Isolated cases of Yellow Fever Vaccine-Associated Neurotropic Disease (YEL-AND), sometimes fatal, have been reported to occur within 30 days following vaccination with YF-VAX, and other yellow fever vaccines (see WARNINGS section, Yellow fever vaccine-associated neurotropic disease subsection). Age less than 9 months and congenital or acquired immunodeficiency have been identified as risk factors for this event. (See WARNINGS and CONTRAINDICATIONS sections.) Twenty-one cases of YEL-AND associated with all licensed 17D vaccines have been reported between 1952 and 2004. Eighteen of these cases were in children or adolescents. Fifteen of these cases occurred prior to 1960, thirteen of which occurred in infants 4 months of age or younger, and two of which occurred in infants six and seven months old. The incidence of vaccineassociated neurologic disease in infants less than 4 months old is estimated to be between 50 and 400 cases per 1,000,000, based on two historical reports where denominators are available. (33) (34) (35) A study in Senegal (34) described two fatal cases of encephalitis possibly associated with 17D-204 vaccination among 67,325 children between the ages of 6 months and 2 years, for an incidence rate of 3 per 100,000. The incidence of YEL-AND in the United States is less than 1:100,000 doses administered. (17)
Other neurological complications have included Guillain-Barre syndrome (GBS), acute disseminated encephalomyelitis (ADEM), and bulbar palsy.
- Infections and infestations
Isolated cases of Yellow Fever Vaccine-Associated Viscerotropic Disease YEL-AVD, formerly described as “Febrile Multiple Organ-System-Failure”), sometimes fatal, have been reported following YF-VAX and other yellow fever vaccines (see WARNINGS section, Yellow fever vaccine-associated viscerotropic disease subsection). In the majority of cases reported, the onset of signs and symptoms was within 10 days after the vaccination. Initial signs and symptoms are non-specific and may include pyrexia, myalgia, fatigue and headache, potentially progressing quickly to liver and muscle cytolysis and possibly to thrombocytopenia, lymphopenia and acute renal failure.(18) The pathophysiological mechanism of such reactions has not been established. In some individuals with YEL-AVD a medical history of thymic disease has been reported. (36) Age older than 60 has also been identified as a risk factor for this event. (9) During surveillance in the U.S. between 1996 and 1998, four individuals (ages 63, 67, 76, and 79) became severely ill 2 to 5 days after vaccination with YF-VAX vaccine. Three of these 4 subjects died. The incidence rate for these serious adverse events was estimated at 1 per 400,000 doses of YF-VAX vaccine, based on the total number of doses administered in the U.S. civilian population during the surveillance period. (21) YEL-AVD has occurred after yellow fever vaccination in fewer than 1:100,000 U.S. vaccinees, (14) most commonly in individuals 60 years of age and older.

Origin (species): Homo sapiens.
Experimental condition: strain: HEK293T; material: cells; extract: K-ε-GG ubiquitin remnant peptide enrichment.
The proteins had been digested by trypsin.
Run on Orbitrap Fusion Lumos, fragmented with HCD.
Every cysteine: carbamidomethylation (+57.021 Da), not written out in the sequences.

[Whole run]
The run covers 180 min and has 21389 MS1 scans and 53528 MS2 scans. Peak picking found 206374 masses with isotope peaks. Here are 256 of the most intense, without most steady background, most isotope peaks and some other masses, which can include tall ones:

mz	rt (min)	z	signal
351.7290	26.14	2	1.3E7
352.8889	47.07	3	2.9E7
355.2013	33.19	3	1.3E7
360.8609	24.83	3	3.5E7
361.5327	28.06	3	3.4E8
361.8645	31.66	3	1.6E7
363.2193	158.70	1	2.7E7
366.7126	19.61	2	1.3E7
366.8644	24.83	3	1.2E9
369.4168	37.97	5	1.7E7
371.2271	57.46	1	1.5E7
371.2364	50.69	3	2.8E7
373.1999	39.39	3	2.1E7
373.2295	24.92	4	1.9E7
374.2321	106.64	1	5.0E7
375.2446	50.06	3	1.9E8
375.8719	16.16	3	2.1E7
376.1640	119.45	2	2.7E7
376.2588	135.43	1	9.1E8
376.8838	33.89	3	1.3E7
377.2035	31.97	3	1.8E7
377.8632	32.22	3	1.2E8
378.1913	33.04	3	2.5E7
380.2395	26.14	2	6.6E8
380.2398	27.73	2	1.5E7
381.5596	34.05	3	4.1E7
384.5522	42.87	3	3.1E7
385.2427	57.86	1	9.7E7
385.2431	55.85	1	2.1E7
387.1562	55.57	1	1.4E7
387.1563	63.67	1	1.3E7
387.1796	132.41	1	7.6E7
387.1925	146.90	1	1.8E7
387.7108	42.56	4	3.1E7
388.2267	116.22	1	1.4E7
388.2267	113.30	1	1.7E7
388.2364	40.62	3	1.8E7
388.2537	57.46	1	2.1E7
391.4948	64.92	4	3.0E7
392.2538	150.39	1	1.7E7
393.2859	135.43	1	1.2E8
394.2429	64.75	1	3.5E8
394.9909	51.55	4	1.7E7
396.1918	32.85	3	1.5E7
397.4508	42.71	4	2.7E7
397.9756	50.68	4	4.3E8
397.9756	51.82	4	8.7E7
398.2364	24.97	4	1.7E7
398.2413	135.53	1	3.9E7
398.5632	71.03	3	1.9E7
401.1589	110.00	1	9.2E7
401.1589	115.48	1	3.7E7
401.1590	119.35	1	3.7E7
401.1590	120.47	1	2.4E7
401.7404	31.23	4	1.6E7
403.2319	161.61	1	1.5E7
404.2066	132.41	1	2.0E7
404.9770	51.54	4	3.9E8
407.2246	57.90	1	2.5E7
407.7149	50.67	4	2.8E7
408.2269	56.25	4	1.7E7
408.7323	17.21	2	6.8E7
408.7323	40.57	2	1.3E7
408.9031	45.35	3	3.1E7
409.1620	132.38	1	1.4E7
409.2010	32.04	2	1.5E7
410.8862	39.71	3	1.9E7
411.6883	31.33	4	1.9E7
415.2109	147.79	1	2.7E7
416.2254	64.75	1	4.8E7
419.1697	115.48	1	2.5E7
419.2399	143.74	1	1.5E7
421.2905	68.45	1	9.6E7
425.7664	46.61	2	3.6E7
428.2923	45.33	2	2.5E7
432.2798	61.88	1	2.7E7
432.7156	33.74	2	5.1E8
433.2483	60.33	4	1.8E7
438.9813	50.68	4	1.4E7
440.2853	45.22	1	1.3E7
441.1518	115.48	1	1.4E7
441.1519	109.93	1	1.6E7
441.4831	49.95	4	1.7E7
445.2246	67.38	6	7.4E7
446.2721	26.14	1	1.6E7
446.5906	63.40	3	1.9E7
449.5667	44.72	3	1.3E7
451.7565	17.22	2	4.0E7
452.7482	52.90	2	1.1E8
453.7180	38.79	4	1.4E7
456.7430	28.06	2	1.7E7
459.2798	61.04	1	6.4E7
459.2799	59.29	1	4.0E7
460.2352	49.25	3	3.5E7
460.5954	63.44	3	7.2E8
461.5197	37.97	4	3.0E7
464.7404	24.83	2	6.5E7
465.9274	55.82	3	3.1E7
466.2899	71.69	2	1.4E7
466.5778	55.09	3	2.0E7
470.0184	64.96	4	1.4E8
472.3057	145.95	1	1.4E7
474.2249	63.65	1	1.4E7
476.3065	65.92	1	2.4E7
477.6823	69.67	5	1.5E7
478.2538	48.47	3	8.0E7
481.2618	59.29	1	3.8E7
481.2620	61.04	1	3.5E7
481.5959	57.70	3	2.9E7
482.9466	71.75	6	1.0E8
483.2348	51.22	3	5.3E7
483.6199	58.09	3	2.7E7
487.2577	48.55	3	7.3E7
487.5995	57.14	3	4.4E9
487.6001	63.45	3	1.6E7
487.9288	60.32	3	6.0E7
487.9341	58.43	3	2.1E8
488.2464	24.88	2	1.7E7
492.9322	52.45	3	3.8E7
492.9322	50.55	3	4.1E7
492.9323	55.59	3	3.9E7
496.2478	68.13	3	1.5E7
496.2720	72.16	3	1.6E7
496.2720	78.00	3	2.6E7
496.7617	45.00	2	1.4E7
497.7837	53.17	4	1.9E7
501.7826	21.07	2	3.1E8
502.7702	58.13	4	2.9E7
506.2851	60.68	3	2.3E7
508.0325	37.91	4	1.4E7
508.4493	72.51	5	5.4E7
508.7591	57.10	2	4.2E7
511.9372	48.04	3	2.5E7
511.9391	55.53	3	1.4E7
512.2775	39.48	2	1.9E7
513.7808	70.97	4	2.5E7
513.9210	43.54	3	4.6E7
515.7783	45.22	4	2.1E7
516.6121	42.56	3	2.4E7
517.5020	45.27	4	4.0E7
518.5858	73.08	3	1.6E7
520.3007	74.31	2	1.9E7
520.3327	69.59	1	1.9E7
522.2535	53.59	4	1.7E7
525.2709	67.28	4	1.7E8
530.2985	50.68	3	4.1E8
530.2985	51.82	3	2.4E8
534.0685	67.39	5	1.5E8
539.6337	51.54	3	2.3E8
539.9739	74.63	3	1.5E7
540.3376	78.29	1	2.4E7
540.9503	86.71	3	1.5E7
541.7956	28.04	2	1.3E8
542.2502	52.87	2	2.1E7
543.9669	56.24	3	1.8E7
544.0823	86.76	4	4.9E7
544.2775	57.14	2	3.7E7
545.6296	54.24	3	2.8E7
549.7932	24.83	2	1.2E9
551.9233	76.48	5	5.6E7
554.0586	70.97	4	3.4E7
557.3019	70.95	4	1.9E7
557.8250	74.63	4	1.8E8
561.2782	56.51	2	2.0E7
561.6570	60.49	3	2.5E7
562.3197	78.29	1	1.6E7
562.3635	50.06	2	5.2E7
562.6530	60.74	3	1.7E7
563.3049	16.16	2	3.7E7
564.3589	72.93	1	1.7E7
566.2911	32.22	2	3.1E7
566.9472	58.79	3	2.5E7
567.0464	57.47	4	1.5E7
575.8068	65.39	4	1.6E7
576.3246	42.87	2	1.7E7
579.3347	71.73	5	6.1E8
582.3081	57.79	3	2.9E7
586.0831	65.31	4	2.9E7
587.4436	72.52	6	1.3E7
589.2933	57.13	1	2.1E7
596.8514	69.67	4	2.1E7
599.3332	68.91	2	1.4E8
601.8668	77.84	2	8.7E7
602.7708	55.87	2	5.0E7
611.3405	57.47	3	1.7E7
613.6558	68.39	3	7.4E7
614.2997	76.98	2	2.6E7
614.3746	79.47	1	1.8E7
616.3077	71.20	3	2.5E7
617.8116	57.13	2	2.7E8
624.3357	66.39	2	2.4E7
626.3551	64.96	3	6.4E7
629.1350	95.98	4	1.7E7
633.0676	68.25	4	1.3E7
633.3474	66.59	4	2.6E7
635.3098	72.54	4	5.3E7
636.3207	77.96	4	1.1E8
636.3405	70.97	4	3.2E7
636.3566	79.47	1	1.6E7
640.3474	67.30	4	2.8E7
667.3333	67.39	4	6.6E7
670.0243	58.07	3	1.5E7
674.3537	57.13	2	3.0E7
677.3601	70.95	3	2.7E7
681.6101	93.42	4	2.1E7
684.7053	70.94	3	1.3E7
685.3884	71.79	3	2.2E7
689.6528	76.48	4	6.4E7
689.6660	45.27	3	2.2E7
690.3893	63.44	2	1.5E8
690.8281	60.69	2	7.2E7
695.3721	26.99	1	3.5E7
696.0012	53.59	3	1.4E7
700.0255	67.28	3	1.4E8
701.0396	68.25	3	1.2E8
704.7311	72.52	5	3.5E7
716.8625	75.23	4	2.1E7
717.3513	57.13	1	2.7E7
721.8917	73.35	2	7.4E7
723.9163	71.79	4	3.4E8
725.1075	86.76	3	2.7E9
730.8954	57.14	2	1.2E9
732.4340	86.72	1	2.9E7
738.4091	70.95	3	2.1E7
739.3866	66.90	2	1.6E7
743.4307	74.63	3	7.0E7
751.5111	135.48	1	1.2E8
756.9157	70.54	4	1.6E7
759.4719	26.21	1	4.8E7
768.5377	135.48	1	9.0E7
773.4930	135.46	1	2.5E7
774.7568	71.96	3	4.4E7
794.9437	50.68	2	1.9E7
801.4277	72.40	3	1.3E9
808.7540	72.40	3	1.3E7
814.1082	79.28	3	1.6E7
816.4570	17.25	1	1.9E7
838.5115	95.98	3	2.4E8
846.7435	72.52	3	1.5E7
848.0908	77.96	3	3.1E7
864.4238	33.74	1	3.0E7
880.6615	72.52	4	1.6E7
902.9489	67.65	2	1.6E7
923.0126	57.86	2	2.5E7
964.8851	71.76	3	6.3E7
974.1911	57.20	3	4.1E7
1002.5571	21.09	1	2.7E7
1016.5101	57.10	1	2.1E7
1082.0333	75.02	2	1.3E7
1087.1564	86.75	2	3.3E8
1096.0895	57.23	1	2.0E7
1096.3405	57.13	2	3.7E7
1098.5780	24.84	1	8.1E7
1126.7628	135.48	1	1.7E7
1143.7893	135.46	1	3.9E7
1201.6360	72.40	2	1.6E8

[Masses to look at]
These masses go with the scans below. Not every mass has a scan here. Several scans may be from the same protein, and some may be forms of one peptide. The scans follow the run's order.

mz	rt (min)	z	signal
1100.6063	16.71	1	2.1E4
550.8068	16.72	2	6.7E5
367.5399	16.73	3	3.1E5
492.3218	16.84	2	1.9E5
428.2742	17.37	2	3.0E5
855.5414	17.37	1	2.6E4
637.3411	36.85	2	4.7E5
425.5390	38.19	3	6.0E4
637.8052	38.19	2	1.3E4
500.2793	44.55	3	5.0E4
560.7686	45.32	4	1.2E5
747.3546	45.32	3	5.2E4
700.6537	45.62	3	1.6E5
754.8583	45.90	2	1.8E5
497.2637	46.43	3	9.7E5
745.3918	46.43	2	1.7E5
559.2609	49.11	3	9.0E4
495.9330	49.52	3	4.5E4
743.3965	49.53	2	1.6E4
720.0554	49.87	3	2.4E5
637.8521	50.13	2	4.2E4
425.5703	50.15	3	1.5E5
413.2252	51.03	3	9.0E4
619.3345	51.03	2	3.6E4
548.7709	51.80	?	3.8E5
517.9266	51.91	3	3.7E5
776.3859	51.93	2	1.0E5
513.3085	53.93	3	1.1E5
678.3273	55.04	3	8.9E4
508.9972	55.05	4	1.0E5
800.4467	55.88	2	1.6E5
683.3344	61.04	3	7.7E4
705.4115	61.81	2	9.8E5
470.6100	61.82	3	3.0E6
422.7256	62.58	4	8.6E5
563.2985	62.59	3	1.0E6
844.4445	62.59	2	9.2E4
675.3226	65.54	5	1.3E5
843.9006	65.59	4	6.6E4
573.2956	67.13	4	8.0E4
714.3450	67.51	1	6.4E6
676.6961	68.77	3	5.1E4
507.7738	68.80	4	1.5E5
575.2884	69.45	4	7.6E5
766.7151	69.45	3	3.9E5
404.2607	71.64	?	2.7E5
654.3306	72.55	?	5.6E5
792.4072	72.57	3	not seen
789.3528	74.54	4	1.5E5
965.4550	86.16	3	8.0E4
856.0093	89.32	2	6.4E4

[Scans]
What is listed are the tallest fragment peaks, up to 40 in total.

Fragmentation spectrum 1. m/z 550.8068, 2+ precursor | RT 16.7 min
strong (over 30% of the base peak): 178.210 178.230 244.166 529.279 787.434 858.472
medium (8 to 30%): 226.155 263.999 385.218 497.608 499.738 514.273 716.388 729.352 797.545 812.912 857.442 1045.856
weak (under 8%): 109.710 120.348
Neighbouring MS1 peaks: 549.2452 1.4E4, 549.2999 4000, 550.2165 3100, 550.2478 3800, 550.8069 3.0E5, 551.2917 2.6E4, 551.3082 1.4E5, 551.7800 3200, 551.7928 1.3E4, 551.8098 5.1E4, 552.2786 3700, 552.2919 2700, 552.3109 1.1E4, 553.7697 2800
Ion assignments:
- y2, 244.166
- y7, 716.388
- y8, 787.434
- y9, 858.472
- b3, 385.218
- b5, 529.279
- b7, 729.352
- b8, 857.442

In a CDC analysis of data submitted to the Vaccine Adverse Events Reporting System (VAERS) between 1990 and 1998, the rate of systemic adverse events following vaccination was 2.5-fold higher in the 65 years or older age group (6.2 events per 100,000 doses of vaccine) compared to the 25 to 44 year-old age group (2.5 events per 100,000 doses of vaccine). (31)
Reporting Of Adverse Events
To report SUSPECTED ADVERSE REACTIONS, contact the Pharmacovigilance Department, Sanofi Pasteur Inc., Discovery Drive, Swiftwater, PA 18370 at 1-800-822-2463 (1-800-VACCINE) or VAERS at 1-800-822-7967 or https://vaers.hhs.gov.
Read the entire FDA prescribing information for Yellow Fever Vaccine (Yellow Fever Vaccine)
© Yellow Fever Vaccine Patient Information is supplied by Cerner Multum, Inc. and Yellow Fever Vaccine Consumer information is supplied by First Databank, Inc., used under license and subject to their respective copyrights.